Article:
Recently the word has evoked the feeling of a place I no longer live. Growing up, the concept of home was so connected to the land where I was born and raised; that after our relocation it was hard to feel anything other than a distance from my ‘Home.’
I wasn’t there anymore.
I wrote this well over a year ago and I am glad (?) to say it is just as true to day as it was then…
I have often heard people talking about activities and situations that they “could never do with a spouse without killing them.” My husband and I have done so many of the things others recommend not to I have lost count. For example, we have:
-Worked together in a high stress industry (running the front and back of the house in a busy restaurant)
-Driven across the country together (with all our stuff, two dogs and no real clue where were going)
-Been homeless (for three months after our move cross country, on account of the ‘not know where we were going’ part)
-Lived on a 30 foot sail boat (while running the restaurant together)
-Worked opposite schedules rarely having time with each other.
-Had no money. Ever.
We have delt with injury, death, addiction, family issues, stepfamily issues and so much more and we have come through it all closer than ever. I think this is because we observe first grade playground rules to settle pretty much everything.
This last storm gave us the perfect type of snow to build snow people but we may have gotten a little carried away.
It stands about ten feet tall!
Now its your turn!
My little town has always been the core of who I am.
Even now as I sit thousands of miles away-it feels close enough for me to touch. It still stings my heart that I am too far away to do so.
Boulder Creek still looks the way that most towns in the West used to. Something I never appreciated till I moved East. It is still stuck in a time when California was a wild place as far from civilization as could be reached by land. The “edge of the continent” as my Dad always said.
Where brave people dared to move away from all the safety and civility that came before. Hoping for something better. Or at the very least an exciting adventure to tell back in the city, if they returned to it.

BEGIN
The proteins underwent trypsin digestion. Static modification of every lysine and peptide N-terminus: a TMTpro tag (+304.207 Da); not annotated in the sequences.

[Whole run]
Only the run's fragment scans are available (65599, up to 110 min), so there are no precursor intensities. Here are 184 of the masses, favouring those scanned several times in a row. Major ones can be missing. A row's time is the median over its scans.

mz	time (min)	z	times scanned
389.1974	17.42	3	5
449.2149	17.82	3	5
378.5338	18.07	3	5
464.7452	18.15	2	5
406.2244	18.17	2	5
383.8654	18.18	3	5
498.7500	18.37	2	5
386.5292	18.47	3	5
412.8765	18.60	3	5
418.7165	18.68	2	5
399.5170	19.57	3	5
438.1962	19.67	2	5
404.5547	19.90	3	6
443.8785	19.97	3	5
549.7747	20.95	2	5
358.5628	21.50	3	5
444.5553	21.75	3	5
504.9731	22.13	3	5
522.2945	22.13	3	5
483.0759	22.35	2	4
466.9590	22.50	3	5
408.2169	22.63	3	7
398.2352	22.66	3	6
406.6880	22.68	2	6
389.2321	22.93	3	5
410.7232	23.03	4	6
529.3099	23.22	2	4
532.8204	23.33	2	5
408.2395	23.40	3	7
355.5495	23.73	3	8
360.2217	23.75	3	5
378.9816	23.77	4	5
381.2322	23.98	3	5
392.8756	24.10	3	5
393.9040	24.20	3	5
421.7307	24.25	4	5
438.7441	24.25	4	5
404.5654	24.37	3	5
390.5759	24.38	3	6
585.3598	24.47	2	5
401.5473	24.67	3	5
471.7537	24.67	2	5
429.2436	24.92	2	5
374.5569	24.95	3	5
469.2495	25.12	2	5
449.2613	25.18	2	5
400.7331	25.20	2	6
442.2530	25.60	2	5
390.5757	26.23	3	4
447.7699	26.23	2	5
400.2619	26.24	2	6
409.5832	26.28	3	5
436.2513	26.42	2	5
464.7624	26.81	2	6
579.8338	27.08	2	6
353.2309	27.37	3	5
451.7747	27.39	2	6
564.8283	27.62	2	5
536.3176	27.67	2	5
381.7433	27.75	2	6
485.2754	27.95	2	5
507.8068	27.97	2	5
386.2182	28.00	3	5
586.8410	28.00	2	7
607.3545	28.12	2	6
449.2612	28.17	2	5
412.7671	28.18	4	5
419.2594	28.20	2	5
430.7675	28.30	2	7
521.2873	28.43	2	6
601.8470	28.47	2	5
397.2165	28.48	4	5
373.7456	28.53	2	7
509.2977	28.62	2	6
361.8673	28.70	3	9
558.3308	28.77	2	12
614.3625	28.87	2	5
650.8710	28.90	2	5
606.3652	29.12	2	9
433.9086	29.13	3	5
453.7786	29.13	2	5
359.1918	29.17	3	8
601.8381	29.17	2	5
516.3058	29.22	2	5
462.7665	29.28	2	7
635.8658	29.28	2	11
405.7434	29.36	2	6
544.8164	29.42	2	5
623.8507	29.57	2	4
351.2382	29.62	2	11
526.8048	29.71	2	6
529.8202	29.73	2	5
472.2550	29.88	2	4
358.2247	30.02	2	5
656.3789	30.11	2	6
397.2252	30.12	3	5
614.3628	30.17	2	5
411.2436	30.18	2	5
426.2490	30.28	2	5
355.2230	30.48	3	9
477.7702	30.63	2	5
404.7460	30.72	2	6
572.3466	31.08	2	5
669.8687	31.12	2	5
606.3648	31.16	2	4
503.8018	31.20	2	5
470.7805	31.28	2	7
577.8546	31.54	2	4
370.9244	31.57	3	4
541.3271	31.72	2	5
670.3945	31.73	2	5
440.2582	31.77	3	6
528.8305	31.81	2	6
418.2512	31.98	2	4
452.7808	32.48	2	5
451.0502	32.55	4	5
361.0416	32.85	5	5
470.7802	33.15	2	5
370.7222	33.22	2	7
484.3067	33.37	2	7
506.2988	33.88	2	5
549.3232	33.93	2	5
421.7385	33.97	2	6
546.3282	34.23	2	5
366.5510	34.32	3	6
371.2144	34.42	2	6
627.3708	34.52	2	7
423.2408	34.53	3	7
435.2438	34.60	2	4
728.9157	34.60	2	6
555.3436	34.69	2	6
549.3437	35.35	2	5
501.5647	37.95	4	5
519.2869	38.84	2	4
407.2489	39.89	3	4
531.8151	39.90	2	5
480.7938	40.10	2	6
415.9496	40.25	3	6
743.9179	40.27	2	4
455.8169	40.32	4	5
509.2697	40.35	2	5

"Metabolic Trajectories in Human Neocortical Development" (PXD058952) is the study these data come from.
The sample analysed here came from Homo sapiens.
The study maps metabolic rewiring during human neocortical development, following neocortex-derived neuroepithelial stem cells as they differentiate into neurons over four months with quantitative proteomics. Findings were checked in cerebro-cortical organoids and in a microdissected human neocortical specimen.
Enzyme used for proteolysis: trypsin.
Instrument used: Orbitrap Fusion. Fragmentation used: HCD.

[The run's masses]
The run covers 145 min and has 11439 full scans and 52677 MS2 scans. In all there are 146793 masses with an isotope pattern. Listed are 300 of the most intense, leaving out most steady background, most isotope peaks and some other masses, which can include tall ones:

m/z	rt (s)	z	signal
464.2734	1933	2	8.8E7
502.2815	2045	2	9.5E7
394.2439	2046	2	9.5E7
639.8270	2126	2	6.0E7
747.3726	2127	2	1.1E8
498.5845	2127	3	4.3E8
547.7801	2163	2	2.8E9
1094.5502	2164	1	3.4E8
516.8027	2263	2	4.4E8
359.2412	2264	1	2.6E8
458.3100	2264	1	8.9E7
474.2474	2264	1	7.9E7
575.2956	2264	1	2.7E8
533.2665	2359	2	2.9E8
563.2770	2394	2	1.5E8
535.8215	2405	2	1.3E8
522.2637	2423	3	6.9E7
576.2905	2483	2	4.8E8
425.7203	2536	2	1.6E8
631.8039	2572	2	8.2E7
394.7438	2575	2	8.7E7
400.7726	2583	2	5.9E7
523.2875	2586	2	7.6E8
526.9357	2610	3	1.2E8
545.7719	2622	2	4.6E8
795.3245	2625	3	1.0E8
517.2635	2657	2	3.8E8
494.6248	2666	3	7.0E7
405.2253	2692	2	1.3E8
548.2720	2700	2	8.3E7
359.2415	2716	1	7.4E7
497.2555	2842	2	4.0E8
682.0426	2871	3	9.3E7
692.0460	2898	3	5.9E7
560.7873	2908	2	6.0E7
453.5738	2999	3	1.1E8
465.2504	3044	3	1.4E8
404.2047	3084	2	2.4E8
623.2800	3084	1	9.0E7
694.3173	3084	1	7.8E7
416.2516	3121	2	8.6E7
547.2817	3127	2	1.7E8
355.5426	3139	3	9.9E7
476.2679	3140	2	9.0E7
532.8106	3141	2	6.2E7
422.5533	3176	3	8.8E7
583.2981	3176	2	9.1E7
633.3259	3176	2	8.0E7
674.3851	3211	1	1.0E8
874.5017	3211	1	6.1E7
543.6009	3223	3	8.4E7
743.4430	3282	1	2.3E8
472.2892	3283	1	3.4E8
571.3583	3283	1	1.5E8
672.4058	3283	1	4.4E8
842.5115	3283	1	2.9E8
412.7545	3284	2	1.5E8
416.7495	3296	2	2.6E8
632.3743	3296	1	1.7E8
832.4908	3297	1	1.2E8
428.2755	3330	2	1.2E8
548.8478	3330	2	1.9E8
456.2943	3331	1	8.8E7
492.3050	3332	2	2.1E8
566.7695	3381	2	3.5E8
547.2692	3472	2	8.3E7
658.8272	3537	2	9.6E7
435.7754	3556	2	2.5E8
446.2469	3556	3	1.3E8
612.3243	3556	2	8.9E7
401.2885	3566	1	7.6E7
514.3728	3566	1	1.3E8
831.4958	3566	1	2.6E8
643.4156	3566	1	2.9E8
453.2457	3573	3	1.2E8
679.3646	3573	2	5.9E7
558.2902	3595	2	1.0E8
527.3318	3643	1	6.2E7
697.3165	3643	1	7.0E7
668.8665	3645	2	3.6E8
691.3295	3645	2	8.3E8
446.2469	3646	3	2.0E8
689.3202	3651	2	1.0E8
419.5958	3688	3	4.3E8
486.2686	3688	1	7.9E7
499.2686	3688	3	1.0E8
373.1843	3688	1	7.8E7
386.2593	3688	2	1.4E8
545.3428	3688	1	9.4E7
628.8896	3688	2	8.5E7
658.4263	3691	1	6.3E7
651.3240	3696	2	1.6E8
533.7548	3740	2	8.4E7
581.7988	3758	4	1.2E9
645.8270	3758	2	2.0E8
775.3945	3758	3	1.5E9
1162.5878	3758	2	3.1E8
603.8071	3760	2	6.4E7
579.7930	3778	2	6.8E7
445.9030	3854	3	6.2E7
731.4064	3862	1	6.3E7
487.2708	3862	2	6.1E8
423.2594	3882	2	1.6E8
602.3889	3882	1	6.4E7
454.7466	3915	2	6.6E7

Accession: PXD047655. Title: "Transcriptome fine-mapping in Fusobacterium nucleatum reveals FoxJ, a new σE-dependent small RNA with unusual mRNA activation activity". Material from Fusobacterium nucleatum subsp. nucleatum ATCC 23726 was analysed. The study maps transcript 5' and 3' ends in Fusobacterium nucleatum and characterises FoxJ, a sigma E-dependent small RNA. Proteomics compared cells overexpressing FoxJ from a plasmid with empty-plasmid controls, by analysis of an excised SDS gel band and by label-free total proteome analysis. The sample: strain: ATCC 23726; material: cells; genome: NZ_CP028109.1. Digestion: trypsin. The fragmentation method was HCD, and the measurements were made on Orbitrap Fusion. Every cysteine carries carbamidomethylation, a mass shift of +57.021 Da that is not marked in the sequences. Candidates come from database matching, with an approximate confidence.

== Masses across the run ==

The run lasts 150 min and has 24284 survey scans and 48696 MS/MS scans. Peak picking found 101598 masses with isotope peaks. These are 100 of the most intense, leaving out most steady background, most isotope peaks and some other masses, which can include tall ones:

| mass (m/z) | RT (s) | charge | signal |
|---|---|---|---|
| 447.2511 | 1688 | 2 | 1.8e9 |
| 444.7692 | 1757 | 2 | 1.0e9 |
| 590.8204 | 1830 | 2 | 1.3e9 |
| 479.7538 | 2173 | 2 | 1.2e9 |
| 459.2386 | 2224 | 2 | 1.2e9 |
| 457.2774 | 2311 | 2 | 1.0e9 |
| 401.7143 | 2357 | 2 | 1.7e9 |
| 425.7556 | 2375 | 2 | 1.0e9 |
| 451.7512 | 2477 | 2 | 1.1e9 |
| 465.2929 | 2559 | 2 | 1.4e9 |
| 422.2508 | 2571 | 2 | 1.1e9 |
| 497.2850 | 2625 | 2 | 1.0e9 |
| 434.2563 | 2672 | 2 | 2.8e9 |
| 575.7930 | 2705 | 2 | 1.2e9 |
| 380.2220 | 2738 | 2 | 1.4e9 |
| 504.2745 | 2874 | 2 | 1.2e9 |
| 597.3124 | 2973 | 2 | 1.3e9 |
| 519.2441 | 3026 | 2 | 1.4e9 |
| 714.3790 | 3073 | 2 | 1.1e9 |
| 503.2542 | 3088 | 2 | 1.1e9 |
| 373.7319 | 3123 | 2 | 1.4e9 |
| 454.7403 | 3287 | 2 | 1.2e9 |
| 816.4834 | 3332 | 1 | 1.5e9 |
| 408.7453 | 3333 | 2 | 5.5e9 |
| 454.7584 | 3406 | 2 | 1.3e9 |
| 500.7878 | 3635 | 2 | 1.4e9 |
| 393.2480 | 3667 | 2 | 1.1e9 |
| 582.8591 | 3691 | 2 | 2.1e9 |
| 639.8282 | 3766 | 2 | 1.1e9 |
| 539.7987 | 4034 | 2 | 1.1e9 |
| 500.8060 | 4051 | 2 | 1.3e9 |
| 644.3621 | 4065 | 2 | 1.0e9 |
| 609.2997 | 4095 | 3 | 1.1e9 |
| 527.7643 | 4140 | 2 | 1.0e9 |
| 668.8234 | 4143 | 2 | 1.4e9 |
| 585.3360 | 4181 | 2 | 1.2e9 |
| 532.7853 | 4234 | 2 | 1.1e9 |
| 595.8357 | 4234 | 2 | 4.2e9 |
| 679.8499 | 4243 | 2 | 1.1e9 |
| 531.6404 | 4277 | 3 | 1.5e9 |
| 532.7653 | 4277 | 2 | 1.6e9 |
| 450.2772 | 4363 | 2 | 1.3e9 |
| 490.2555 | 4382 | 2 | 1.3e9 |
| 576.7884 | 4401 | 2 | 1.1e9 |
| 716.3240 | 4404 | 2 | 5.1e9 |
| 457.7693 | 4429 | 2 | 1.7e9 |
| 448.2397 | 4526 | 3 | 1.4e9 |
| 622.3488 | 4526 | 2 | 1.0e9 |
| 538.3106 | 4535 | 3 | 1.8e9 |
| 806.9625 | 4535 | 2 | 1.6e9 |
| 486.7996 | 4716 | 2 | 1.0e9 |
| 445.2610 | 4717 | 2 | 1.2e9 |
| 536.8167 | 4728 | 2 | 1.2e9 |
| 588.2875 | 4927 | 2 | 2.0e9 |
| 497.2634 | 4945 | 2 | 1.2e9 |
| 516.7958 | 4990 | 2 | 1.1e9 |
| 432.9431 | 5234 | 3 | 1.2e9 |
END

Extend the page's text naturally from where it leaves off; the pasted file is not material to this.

Mostly I think it was the spirit of self-reliance that inspired people to come here. People who wanted to answer to no one but themselves and live the way they wanted.
Plus the lack of wicked cold winters probably helped.
Boulder Creek is a quintessential frontier town, one main street lined with stores and shops.
These small businesses may not have everything you want but they will provide you with everything you could need. The whole of downtown contains not a single traffic light of any kind and only one main intersection.
There are no chain stores here, not one. Everything is owned and run by the people who live here and it shows.
I have always said that Boulder is made of equal parts hippy and hick. At the end of town is Jonnie’s market, a huge florescent arrow points down at the front door from its roof and flashes “Liquors” in bright blue green lights.
While right across the street stands New Leaf Market a hippy whole foods store. Both have enough business to prosper. In fact both are necessary for the needs of the town folk.
The economy is a local one. We are the gateway to Big Basin State park but tourism is not something necessarily encouraged by the locals and certainly not to be depended on for anything as important as earning a living.
The old buildings remain largely untouched by ‘progress’ unable to expand from their original foundations by the forest, river and mountains that made their initial existence possible.